Cast & Crew
D. Ross Lederman
Betty Jean Hainey
Before secretary Martha Daniels leaves to visit her son Dinky at his military academy, her boss, Gerald Standish, asks her to sign some checks. At the Academy, Martha listens proudly as her popular son tells her he will soon be made a sergeant. While they talk, she is called to the colonel's office, where two men arrest her because the bond certificates that she signed for Standish were fraudulent. Standish is now missing and even though Martha protests that as the secretary, she knew nothing about the bonds, she is tried and found guilty. Not wanting Dinky to know that she is going to prison, she arranges with her sympathetic lawyer, Tom Marsden, to forward her letters from a false Chicago address. Despite their efforts, Dinky sees a newspaper article about Martha and runs away from school. Marsden finds him and reassures him about his mother's innocence, but Dinky refuses to return to the Academy to face the cruelty of the other cadets. Instead, Dinky attends school at the neighboring orphanage and writes to his mother on Academy stationery so that she will think he is still there. At the orphanage, he helps the other children earn money to buy new football uniforms for the coming match with the academy. Dinky is the team's best player, but his mother's absence upsets him so much that he continually makes mistakes. Suddenly, he sees his mother, whose innocence was proven after Standish was found in Mexico. Inspired by her presence in the stands, Dinky makes a touchdown and the winning kick. After having won the game for the orphans, Dinky returns to the Academy, where he earns his sergeant's stripes after all.
Betty Jean Hainey
Cooper began his career at age three in comedy shorts, and became a regular in the "Our Gang" series a few years later. At nine he played the title role in Skippy (1931), directed by his uncle Norman Taurog, and was nominated for an Academy Award® as Best Actor for his performance. (Cooper still holds the record as the youngest-ever nominee in that category.) The film made him a star, and led to other acclaimed performances in films such as The Champ (1931) and Treasure Island (1934).
In Dinky Cooper plays the title character, a student at a military boarding school, and Astor plays his hard-working single mother, who supports him by toiling as a secretary. She is framed in a fraudulent bond scam, and goes to jail. The film concerns her efforts to keep her boy from learning of her disgrace, and his efforts to keep her from learning that he's left school. In her memoir, Astor refers to her films of that era as "the dreary eighteen--the real ee-uch ones, the bilge, the junk, the unforgivably bad....There was Dinky, however. It was also pretty ee-uch but I remember it because of Jackie Cooper....He was a nice kid, very unlike the repulsive child life that infested the sets....He was intelligent and hardworking and never boring about tedious antics on the set."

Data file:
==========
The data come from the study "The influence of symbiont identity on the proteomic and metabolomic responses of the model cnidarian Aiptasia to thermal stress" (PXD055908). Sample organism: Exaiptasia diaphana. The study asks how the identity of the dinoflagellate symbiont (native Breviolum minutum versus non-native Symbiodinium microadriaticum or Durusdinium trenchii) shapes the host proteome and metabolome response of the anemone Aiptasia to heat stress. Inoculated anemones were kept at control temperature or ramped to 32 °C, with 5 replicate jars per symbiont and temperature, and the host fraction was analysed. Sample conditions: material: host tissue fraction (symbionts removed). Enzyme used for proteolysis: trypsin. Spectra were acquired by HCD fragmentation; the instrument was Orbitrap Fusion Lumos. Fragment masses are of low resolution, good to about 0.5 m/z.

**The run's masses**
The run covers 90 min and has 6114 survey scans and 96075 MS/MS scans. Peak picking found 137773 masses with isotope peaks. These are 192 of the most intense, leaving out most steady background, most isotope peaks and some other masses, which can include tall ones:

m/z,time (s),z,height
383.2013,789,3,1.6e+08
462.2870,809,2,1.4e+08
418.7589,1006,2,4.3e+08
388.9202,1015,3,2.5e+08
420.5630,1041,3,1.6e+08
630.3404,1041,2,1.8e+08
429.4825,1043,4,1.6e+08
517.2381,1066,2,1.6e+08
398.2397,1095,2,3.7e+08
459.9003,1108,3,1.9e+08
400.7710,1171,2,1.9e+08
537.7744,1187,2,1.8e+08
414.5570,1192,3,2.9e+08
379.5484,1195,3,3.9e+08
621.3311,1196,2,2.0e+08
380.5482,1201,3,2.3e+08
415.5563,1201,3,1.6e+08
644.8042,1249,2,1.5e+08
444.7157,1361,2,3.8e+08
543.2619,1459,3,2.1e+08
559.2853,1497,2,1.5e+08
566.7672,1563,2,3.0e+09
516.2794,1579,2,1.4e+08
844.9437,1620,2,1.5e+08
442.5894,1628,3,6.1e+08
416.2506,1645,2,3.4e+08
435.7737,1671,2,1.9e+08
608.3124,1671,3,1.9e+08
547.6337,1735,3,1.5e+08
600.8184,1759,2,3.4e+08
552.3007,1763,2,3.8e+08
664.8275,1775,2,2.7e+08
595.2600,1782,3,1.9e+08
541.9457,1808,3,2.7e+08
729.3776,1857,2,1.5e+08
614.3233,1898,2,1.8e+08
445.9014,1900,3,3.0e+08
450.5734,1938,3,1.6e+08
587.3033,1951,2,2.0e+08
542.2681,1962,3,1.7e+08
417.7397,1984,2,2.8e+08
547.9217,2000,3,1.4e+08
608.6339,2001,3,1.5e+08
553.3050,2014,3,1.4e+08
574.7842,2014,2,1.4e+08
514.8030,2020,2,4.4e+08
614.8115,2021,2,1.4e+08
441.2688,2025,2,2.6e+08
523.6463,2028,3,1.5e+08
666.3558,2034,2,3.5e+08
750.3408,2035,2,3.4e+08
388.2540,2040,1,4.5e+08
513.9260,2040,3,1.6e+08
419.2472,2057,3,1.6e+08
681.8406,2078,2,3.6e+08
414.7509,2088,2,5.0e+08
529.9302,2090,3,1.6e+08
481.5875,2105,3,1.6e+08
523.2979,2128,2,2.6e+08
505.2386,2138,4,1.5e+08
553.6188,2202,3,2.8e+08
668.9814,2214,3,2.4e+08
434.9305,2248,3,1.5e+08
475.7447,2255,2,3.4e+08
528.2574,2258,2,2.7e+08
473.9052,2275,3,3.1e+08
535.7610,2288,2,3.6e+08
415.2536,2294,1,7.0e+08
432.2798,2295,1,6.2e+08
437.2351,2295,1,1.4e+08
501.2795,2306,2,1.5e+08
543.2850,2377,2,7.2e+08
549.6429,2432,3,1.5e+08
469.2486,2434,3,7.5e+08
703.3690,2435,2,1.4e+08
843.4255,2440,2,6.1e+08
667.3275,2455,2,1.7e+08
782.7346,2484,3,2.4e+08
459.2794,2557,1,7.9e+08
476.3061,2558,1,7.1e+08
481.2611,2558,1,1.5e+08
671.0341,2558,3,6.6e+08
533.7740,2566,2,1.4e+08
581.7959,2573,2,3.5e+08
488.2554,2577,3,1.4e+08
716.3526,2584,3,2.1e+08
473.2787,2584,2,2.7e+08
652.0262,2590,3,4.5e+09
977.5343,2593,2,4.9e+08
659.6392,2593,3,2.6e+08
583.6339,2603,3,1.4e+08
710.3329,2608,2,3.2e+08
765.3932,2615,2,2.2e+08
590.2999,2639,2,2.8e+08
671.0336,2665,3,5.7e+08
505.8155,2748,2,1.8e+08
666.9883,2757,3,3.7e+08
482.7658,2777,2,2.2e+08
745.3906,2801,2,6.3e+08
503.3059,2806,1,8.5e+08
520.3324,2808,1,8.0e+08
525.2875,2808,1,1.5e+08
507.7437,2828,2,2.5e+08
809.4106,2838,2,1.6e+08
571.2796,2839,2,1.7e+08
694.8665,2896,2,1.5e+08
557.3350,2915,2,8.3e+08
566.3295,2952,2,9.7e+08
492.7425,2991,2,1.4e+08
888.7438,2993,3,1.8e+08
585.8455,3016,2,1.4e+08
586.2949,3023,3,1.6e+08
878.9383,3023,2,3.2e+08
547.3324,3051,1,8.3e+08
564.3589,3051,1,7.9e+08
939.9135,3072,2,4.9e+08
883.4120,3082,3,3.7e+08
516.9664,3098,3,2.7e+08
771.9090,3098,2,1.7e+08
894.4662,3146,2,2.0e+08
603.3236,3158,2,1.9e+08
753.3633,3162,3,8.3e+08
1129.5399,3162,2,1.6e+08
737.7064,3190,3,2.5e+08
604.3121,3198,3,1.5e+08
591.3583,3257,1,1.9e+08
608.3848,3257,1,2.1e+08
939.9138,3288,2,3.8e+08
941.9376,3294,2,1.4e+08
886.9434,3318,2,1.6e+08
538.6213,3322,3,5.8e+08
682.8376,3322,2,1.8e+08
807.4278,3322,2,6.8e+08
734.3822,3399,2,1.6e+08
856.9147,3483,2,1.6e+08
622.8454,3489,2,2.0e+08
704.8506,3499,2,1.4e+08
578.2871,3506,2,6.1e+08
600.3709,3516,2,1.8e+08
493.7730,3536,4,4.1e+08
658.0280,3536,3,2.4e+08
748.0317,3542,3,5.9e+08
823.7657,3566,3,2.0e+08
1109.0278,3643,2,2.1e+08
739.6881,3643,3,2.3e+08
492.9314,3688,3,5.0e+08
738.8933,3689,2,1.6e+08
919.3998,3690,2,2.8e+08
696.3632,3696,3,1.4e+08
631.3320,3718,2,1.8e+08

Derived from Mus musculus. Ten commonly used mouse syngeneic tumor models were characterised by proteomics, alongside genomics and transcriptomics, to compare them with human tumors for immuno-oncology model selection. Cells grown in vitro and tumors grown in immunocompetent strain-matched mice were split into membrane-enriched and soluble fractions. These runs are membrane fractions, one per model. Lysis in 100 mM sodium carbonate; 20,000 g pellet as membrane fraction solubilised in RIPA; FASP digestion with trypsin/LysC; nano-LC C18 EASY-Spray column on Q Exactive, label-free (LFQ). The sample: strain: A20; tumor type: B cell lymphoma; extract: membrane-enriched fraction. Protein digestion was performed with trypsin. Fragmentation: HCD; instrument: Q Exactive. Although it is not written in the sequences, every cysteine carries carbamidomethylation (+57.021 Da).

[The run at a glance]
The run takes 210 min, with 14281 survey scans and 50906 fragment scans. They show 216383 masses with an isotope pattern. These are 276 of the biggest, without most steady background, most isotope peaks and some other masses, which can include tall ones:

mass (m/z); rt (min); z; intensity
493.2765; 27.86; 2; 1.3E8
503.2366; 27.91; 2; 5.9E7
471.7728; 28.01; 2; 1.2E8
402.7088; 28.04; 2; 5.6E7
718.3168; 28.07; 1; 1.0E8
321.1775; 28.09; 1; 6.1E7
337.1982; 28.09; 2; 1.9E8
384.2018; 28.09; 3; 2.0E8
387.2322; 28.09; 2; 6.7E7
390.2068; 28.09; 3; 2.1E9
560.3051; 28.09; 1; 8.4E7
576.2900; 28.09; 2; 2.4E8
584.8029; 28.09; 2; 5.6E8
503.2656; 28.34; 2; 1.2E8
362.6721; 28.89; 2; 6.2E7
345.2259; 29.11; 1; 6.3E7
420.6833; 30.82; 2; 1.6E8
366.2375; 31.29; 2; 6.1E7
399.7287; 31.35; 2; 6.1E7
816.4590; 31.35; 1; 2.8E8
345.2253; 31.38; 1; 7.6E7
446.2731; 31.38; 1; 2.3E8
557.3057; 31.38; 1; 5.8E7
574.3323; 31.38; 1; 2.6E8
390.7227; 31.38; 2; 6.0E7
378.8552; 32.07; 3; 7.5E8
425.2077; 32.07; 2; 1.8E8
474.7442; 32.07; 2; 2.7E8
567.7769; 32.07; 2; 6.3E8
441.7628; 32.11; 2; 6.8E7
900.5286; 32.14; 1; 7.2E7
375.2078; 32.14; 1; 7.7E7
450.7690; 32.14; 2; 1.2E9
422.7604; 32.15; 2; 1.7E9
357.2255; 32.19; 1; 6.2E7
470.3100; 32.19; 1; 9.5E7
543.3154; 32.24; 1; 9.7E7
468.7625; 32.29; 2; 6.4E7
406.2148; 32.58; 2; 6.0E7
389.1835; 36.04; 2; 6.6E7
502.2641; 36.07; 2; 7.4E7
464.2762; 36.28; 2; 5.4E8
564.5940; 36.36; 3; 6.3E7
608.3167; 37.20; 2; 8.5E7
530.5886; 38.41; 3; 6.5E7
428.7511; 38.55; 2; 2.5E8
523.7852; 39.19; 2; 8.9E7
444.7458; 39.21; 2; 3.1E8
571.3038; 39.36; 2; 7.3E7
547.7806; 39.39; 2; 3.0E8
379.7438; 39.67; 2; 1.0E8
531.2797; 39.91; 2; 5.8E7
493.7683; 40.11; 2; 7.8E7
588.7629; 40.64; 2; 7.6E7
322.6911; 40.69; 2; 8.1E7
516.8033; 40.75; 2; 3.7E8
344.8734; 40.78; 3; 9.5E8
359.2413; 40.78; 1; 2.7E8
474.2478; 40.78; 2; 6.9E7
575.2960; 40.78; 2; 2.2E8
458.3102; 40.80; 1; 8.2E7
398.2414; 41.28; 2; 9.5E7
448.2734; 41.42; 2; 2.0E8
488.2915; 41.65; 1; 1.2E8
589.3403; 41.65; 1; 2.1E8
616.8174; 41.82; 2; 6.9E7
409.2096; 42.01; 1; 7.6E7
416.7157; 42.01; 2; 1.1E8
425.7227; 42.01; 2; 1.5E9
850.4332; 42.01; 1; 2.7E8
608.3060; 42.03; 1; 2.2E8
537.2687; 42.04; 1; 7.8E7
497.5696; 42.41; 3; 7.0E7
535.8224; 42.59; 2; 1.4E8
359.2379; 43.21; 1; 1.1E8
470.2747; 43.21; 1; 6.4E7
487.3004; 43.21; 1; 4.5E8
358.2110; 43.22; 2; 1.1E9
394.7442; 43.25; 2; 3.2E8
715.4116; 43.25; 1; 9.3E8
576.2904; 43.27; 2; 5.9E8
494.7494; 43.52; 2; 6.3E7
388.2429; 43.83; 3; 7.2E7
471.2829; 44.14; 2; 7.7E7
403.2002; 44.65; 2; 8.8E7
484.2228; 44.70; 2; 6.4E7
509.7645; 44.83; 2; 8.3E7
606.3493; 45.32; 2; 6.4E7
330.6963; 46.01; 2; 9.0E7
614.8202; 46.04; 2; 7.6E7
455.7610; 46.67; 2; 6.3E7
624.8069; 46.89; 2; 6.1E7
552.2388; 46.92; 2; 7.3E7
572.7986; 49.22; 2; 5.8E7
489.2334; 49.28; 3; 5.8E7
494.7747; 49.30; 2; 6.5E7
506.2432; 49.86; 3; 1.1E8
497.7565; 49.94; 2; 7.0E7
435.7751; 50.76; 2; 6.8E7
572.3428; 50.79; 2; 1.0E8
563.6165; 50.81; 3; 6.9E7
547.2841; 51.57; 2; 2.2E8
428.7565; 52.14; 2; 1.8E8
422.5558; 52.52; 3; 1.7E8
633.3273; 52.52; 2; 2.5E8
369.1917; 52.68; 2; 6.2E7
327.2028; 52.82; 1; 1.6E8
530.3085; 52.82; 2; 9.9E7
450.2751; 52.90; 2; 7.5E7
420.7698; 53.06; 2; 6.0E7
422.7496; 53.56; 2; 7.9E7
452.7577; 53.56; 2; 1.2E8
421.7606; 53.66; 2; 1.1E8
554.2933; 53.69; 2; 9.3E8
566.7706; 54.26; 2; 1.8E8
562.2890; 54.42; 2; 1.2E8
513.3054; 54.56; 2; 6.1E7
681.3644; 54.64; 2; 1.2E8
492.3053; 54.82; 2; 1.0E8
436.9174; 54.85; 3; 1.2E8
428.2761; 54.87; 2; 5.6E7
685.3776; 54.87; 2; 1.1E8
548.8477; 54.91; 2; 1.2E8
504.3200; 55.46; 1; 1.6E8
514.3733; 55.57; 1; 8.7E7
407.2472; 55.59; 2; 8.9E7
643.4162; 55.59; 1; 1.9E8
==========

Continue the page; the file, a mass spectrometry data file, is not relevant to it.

She also remembers him as a bit of a method actor. A scene in which Dinky gets into a fight during football practice was shot on location at a military school, with actual students at the school. Cooper insisted that the fisticuffs be real, and was frustrated and angry that the other boys weren't really punching him. Astor writes that he ran to his mother crying, "I hate being a movie actor -- I hate it! I want to be a guy, a man; I don't want fellows like this to treat me like a sissy!" Astor adds, "Did I ever identify with that rebellious kid!"
Cooper, who was 12 when he made Dinky, was fast approaching that awkward adolescent age, and the New York Times noted that he "soon will be in long pants," calling that eventuality "dreadful...disheartening." Variety's review of Dinky was lukewarm: "Lacks the pull and importance of previous efforts with this kid star." But childhood stardom was only the first act of Cooper's career. He reinvented himself several times over, as a theater and television actor, director, producer and character actor.
For Astor, Dinky was among the first of her many mother roles, but she still had a lot of career highs ahead of her, including several great roles and a Best Supporting Actress Oscar®. Both she and Cooper did better work in better films, but there's a sweetness in their scenes together in Dinky, and a real and lasting affection. Astor recalled that in the late 1950s and early 1960s, when both were working in television and ran into each other, he always greeted her fondly as "Mom."
Director: D. Ross Lederman, Howard Bretherton
Screenplay: Harry Sauber, story by John Fante, Frank Fenton, Samuel Gibson Brown
Cinematography: Arthur Edeson
Editor: Thomas Richards
Art Direction: John Hughes
Principal Cast: Jackie Cooper (Dinky Daniels), Mary Astor (Martha Daniels), Roger Pryor (Tom Marsden), Henry Armetta (Junkman), Betty Jean Hainey (Mary), Henry O'Neill (Mr. Barnes), Edith Fellows (Sally), Richard Quine (Jackie Shaw)
by Margarita Landazuri
According to news items in Daily Variety Ricardo Cortez was set to replace Ian Hunter who was working in A Midsummer Night's Dream, but when Hunter became available, Cortez was replaced. Roger Pryor later replaced Hunter in the role of "Tom Marsden." Some scenes were filmed on location in San Diego. Actress Betty Jean Hainey's name is spelled "Betty Jane Haney" in the onscreen credits.